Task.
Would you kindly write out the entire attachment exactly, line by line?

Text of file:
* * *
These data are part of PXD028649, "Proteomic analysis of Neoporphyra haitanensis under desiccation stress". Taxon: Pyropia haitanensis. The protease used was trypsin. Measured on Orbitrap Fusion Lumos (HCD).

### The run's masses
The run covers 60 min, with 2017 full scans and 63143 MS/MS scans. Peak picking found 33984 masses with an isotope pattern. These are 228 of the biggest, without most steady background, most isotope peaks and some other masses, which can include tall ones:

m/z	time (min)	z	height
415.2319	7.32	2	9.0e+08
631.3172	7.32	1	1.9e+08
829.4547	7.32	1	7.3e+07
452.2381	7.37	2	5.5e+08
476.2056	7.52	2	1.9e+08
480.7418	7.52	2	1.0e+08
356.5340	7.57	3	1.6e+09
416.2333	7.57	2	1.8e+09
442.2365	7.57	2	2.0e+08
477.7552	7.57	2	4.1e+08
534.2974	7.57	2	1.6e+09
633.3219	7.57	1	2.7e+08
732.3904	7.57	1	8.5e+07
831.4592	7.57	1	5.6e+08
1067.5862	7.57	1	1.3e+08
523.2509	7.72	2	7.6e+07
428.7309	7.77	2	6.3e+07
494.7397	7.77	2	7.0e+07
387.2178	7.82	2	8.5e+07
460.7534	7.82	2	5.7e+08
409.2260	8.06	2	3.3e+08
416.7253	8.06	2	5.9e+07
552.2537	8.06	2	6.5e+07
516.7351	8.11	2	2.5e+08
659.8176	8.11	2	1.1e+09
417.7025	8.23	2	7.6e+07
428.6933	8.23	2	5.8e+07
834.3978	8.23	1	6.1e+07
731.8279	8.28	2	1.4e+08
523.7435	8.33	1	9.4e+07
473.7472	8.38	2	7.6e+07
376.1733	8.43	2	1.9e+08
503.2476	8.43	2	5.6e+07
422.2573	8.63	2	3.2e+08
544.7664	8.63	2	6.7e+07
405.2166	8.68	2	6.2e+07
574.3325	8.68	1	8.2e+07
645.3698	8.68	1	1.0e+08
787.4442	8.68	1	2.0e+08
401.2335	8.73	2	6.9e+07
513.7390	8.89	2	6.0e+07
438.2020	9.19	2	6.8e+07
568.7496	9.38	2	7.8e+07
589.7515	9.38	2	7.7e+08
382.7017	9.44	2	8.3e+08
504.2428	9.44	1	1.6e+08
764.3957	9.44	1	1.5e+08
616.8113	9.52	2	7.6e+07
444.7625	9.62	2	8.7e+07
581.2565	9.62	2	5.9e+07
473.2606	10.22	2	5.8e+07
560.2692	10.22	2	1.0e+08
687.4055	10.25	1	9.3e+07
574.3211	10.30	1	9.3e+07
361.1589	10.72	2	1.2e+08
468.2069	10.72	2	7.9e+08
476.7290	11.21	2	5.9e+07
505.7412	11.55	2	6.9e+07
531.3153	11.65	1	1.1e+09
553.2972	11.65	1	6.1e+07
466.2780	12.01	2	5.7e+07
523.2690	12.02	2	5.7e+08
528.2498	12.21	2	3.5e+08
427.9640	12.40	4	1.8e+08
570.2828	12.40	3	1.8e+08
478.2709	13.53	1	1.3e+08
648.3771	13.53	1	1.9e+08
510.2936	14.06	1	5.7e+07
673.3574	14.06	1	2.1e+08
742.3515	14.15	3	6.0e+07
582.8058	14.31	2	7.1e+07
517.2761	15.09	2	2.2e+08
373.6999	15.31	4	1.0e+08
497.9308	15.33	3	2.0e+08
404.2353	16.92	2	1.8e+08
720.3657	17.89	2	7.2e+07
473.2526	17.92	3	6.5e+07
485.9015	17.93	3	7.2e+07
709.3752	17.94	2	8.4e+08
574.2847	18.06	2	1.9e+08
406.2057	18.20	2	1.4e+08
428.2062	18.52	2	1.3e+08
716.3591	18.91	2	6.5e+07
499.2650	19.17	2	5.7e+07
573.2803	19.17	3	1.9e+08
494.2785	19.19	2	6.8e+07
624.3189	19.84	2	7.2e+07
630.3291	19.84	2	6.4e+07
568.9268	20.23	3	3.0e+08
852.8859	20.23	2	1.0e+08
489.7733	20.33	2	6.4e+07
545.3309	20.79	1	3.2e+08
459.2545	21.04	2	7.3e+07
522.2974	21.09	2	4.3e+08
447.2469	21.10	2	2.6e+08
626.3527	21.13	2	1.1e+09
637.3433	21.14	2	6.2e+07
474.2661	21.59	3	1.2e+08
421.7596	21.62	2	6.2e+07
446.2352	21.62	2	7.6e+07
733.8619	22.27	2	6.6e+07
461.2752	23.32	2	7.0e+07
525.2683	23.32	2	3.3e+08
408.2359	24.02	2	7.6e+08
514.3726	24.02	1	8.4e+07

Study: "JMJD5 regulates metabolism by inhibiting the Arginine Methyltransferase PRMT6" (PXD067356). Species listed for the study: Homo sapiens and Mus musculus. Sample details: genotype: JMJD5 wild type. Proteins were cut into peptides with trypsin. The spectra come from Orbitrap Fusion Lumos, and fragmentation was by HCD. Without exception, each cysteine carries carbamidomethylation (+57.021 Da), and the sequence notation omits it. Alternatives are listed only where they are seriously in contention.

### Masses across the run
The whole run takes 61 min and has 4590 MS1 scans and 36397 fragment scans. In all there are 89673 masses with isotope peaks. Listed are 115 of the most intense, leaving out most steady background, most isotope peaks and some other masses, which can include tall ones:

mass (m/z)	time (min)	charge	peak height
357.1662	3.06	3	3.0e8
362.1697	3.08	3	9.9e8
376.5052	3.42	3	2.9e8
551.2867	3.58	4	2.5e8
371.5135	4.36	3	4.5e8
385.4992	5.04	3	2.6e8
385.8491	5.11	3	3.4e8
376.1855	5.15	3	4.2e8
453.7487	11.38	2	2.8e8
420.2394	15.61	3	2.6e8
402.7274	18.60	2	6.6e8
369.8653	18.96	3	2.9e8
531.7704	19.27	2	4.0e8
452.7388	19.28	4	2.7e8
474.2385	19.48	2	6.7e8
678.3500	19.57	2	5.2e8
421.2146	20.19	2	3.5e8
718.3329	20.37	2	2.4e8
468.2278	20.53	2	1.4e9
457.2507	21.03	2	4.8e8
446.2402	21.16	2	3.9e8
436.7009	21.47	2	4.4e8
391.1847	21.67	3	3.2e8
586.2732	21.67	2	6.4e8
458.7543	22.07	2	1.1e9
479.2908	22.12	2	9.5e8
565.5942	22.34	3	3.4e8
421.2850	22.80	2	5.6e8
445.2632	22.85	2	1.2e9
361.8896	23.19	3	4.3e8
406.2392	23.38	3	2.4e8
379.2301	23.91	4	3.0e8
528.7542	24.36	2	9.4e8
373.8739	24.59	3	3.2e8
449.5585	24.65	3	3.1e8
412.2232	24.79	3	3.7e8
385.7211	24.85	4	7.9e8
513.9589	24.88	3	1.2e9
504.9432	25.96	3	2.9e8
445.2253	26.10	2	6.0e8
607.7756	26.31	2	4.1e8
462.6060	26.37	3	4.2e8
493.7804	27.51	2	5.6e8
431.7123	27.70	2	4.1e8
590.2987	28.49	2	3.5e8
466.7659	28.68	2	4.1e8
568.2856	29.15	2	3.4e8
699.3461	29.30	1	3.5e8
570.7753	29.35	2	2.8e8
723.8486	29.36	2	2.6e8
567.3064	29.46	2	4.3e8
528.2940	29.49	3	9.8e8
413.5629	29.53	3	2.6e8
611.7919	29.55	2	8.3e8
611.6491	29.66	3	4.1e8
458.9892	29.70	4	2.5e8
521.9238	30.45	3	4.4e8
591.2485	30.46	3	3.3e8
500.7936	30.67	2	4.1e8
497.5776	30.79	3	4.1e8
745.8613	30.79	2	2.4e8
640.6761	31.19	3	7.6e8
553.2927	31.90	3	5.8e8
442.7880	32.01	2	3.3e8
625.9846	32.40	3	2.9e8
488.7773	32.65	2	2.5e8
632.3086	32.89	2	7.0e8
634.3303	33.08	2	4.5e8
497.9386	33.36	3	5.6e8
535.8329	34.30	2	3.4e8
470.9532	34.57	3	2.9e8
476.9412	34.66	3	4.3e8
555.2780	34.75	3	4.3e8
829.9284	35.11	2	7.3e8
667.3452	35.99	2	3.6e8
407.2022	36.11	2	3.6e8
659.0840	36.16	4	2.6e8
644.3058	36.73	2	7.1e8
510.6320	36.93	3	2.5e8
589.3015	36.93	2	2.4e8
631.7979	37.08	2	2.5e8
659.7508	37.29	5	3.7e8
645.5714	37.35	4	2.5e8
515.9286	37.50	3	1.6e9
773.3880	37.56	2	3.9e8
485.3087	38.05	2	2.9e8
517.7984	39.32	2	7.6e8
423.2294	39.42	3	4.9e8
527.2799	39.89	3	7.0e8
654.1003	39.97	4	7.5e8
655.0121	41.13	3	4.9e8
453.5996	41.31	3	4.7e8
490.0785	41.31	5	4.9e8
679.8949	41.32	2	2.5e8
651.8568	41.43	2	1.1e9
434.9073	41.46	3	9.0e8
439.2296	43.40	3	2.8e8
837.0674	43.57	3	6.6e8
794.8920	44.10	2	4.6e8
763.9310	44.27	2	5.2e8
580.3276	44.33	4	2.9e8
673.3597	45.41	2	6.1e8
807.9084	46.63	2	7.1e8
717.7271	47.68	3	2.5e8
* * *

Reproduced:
These data are part of PXD028649, "Proteomic analysis of Neoporphyra haitanensis under desiccation stress". Taxon: Pyropia haitanensis. The protease used was trypsin. Measured on Orbitrap Fusion Lumos (HCD).

### The run's masses
The run covers 60 min, with 2017 full scans and 63143 MS/MS scans. Peak picking found 33984 masses with an isotope pattern. These are 228 of the biggest, without most steady background, most isotope peaks and some other masses, which can include tall ones:

m/z	time (min)	z	height
415.2319	7.32	2	9.0e+08
631.3172	7.32	1	1.9e+08
829.4547	7.32	1	7.3e+07
452.2381	7.37	2	5.5e+08
476.2056	7.52	2	1.9e+08
480.7418	7.52	2	1.0e+08
356.5340	7.57	3	1.6e+09
416.2333	7.57	2	1.8e+09
442.2365	7.57	2	2.0e+08
477.7552	7.57	2	4.1e+08
534.2974	7.57	2	1.6e+09
633.3219	7.57	1	2.7e+08
732.3904	7.57	1	8.5e+07
831.4592	7.57	1	5.6e+08
1067.5862	7.57	1	1.3e+08
523.2509	7.72	2	7.6e+07
428.7309	7.77	2	6.3e+07
494.7397	7.77	2	7.0e+07
387.2178	7.82	2	8.5e+07
460.7534	7.82	2	5.7e+08
409.2260	8.06	2	3.3e+08
416.7253	8.06	2	5.9e+07
552.2537	8.06	2	6.5e+07
516.7351	8.11	2	2.5e+08
659.8176	8.11	2	1.1e+09
417.7025	8.23	2	7.6e+07
428.6933	8.23	2	5.8e+07
834.3978	8.23	1	6.1e+07
731.8279	8.28	2	1.4e+08
523.7435	8.33	1	9.4e+07
473.7472	8.38	2	7.6e+07
376.1733	8.43	2	1.9e+08
503.2476	8.43	2	5.6e+07
422.2573	8.63	2	3.2e+08
544.7664	8.63	2	6.7e+07
405.2166	8.68	2	6.2e+07
574.3325	8.68	1	8.2e+07
645.3698	8.68	1	1.0e+08
787.4442	8.68	1	2.0e+08
401.2335	8.73	2	6.9e+07
513.7390	8.89	2	6.0e+07
438.2020	9.19	2	6.8e+07
568.7496	9.38	2	7.8e+07
589.7515	9.38	2	7.7e+08
382.7017	9.44	2	8.3e+08
504.2428	9.44	1	1.6e+08
764.3957	9.44	1	1.5e+08
616.8113	9.52	2	7.6e+07
444.7625	9.62	2	8.7e+07
581.2565	9.62	2	5.9e+07
473.2606	10.22	2	5.8e+07
560.2692	10.22	2	1.0e+08
687.4055	10.25	1	9.3e+07
574.3211	10.30	1	9.3e+07
361.1589	10.72	2	1.2e+08
468.2069	10.72	2	7.9e+08
476.7290	11.21	2	5.9e+07
505.7412	11.55	2	6.9e+07
531.3153	11.65	1	1.1e+09
553.2972	11.65	1	6.1e+07
466.2780	12.01	2	5.7e+07
523.2690	12.02	2	5.7e+08
528.2498	12.21	2	3.5e+08
427.9640	12.40	4	1.8e+08
570.2828	12.40	3	1.8e+08
478.2709	13.53	1	1.3e+08
648.3771	13.53	1	1.9e+08
510.2936	14.06	1	5.7e+07
673.3574	14.06	1	2.1e+08
742.3515	14.15	3	6.0e+07
582.8058	14.31	2	7.1e+07
517.2761	15.09	2	2.2e+08
373.6999	15.31	4	1.0e+08
497.9308	15.33	3	2.0e+08
404.2353	16.92	2	1.8e+08
720.3657	17.89	2	7.2e+07
473.2526	17.92	3	6.5e+07
485.9015	17.93	3	7.2e+07
709.3752	17.94	2	8.4e+08
574.2847	18.06	2	1.9e+08
406.2057	18.20	2	1.4e+08
428.2062	18.52	2	1.3e+08
716.3591	18.91	2	6.5e+07
499.2650	19.17	2	5.7e+07
573.2803	19.17	3	1.9e+08
494.2785	19.19	2	6.8e+07
624.3189	19.84	2	7.2e+07
630.3291	19.84	2	6.4e+07
568.9268	20.23	3	3.0e+08
852.8859	20.23	2	1.0e+08
489.7733	20.33	2	6.4e+07
545.3309	20.79	1	3.2e+08
459.2545	21.04	2	7.3e+07
522.2974	21.09	2	4.3e+08
447.2469	21.10	2	2.6e+08
626.3527	21.13	2	1.1e+09
637.3433	21.14	2	6.2e+07
474.2661	21.59	3	1.2e+08
421.7596	21.62	2	6.2e+07
446.2352	21.62	2	7.6e+07
733.8619	22.27	2	6.6e+07
461.2752	23.32	2	7.0e+07
525.2683	23.32	2	3.3e+08
408.2359	24.02	2	7.6e+08
514.3726	24.02	1	8.4e+07

Study: "JMJD5 regulates metabolism by inhibiting the Arginine Methyltransferase PRMT6" (PXD067356). Species listed for the study: Homo sapiens and Mus musculus. Sample details: genotype: JMJD5 wild type. Proteins were cut into peptides with trypsin. The spectra come from Orbitrap Fusion Lumos, and fragmentation was by HCD. Without exception, each cysteine carries carbamidomethylation (+57.021 Da), and the sequence notation omits it. Alternatives are listed only where they are seriously in contention.

### Masses across the run
The whole run takes 61 min and has 4590 MS1 scans and 36397 fragment scans. In all there are 89673 masses with isotope peaks. Listed are 115 of the most intense, leaving out most steady background, most isotope peaks and some other masses, which can include tall ones:

mass (m/z)	time (min)	charge	peak height
357.1662	3.06	3	3.0e8
362.1697	3.08	3	9.9e8
376.5052	3.42	3	2.9e8
551.2867	3.58	4	2.5e8
371.5135	4.36	3	4.5e8
385.4992	5.04	3	2.6e8
385.8491	5.11	3	3.4e8
376.1855	5.15	3	4.2e8
453.7487	11.38	2	2.8e8
420.2394	15.61	3	2.6e8
402.7274	18.60	2	6.6e8
369.8653	18.96	3	2.9e8
531.7704	19.27	2	4.0e8
452.7388	19.28	4	2.7e8
474.2385	19.48	2	6.7e8
678.3500	19.57	2	5.2e8
421.2146	20.19	2	3.5e8
718.3329	20.37	2	2.4e8
468.2278	20.53	2	1.4e9
457.2507	21.03	2	4.8e8
446.2402	21.16	2	3.9e8
436.7009	21.47	2	4.4e8
391.1847	21.67	3	3.2e8
586.2732	21.67	2	6.4e8
458.7543	22.07	2	1.1e9
479.2908	22.12	2	9.5e8
565.5942	22.34	3	3.4e8
421.2850	22.80	2	5.6e8
445.2632	22.85	2	1.2e9
361.8896	23.19	3	4.3e8
406.2392	23.38	3	2.4e8
379.2301	23.91	4	3.0e8
528.7542	24.36	2	9.4e8
373.8739	24.59	3	3.2e8
449.5585	24.65	3	3.1e8
412.2232	24.79	3	3.7e8
385.7211	24.85	4	7.9e8
513.9589	24.88	3	1.2e9
504.9432	25.96	3	2.9e8
445.2253	26.10	2	6.0e8
607.7756	26.31	2	4.1e8
462.6060	26.37	3	4.2e8
493.7804	27.51	2	5.6e8
431.7123	27.70	2	4.1e8
590.2987	28.49	2	3.5e8
466.7659	28.68	2	4.1e8
568.2856	29.15	2	3.4e8
699.3461	29.30	1	3.5e8
570.7753	29.35	2	2.8e8
723.8486	29.36	2	2.6e8
567.3064	29.46	2	4.3e8
528.2940	29.49	3	9.8e8
413.5629	29.53	3	2.6e8
611.7919	29.55	2	8.3e8
611.6491	29.66	3	4.1e8
458.9892	29.70	4	2.5e8
521.9238	30.45	3	4.4e8
591.2485	30.46	3	3.3e8
500.7936	30.67	2	4.1e8
497.5776	30.79	3	4.1e8
745.8613	30.79	2	2.4e8
640.6761	31.19	3	7.6e8
553.2927	31.90	3	5.8e8
442.7880	32.01	2	3.3e8
625.9846	32.40	3	2.9e8
488.7773	32.65	2	2.5e8
632.3086	32.89	2	7.0e8
634.3303	33.08	2	4.5e8
497.9386	33.36	3	5.6e8
535.8329	34.30	2	3.4e8
470.9532	34.57	3	2.9e8
476.9412	34.66	3	4.3e8
555.2780	34.75	3	4.3e8
829.9284	35.11	2	7.3e8
667.3452	35.99	2	3.6e8
407.2022	36.11	2	3.6e8
659.0840	36.16	4	2.6e8
644.3058	36.73	2	7.1e8
510.6320	36.93	3	2.5e8
589.3015	36.93	2	2.4e8
631.7979	37.08	2	2.5e8
659.7508	37.29	5	3.7e8
645.5714	37.35	4	2.5e8
515.9286	37.50	3	1.6e9
773.3880	37.56	2	3.9e8
485.3087	38.05	2	2.9e8
517.7984	39.32	2	7.6e8
423.2294	39.42	3	4.9e8
527.2799	39.89	3	7.0e8
654.1003	39.97	4	7.5e8
655.0121	41.13	3	4.9e8
453.5996	41.31	3	4.7e8
490.0785	41.31	5	4.9e8
679.8949	41.32	2	2.5e8
651.8568	41.43	2	1.1e9
434.9073	41.46	3	9.0e8
439.2296	43.40	3	2.8e8
837.0674	43.57	3	6.6e8
794.8920	44.10	2	4.6e8
763.9310	44.27	2	5.2e8
580.3276	44.33	4	2.9e8
673.3597	45.41	2	6.1e8
807.9084	46.63	2	7.1e8
717.7271	47.68	3	2.5e8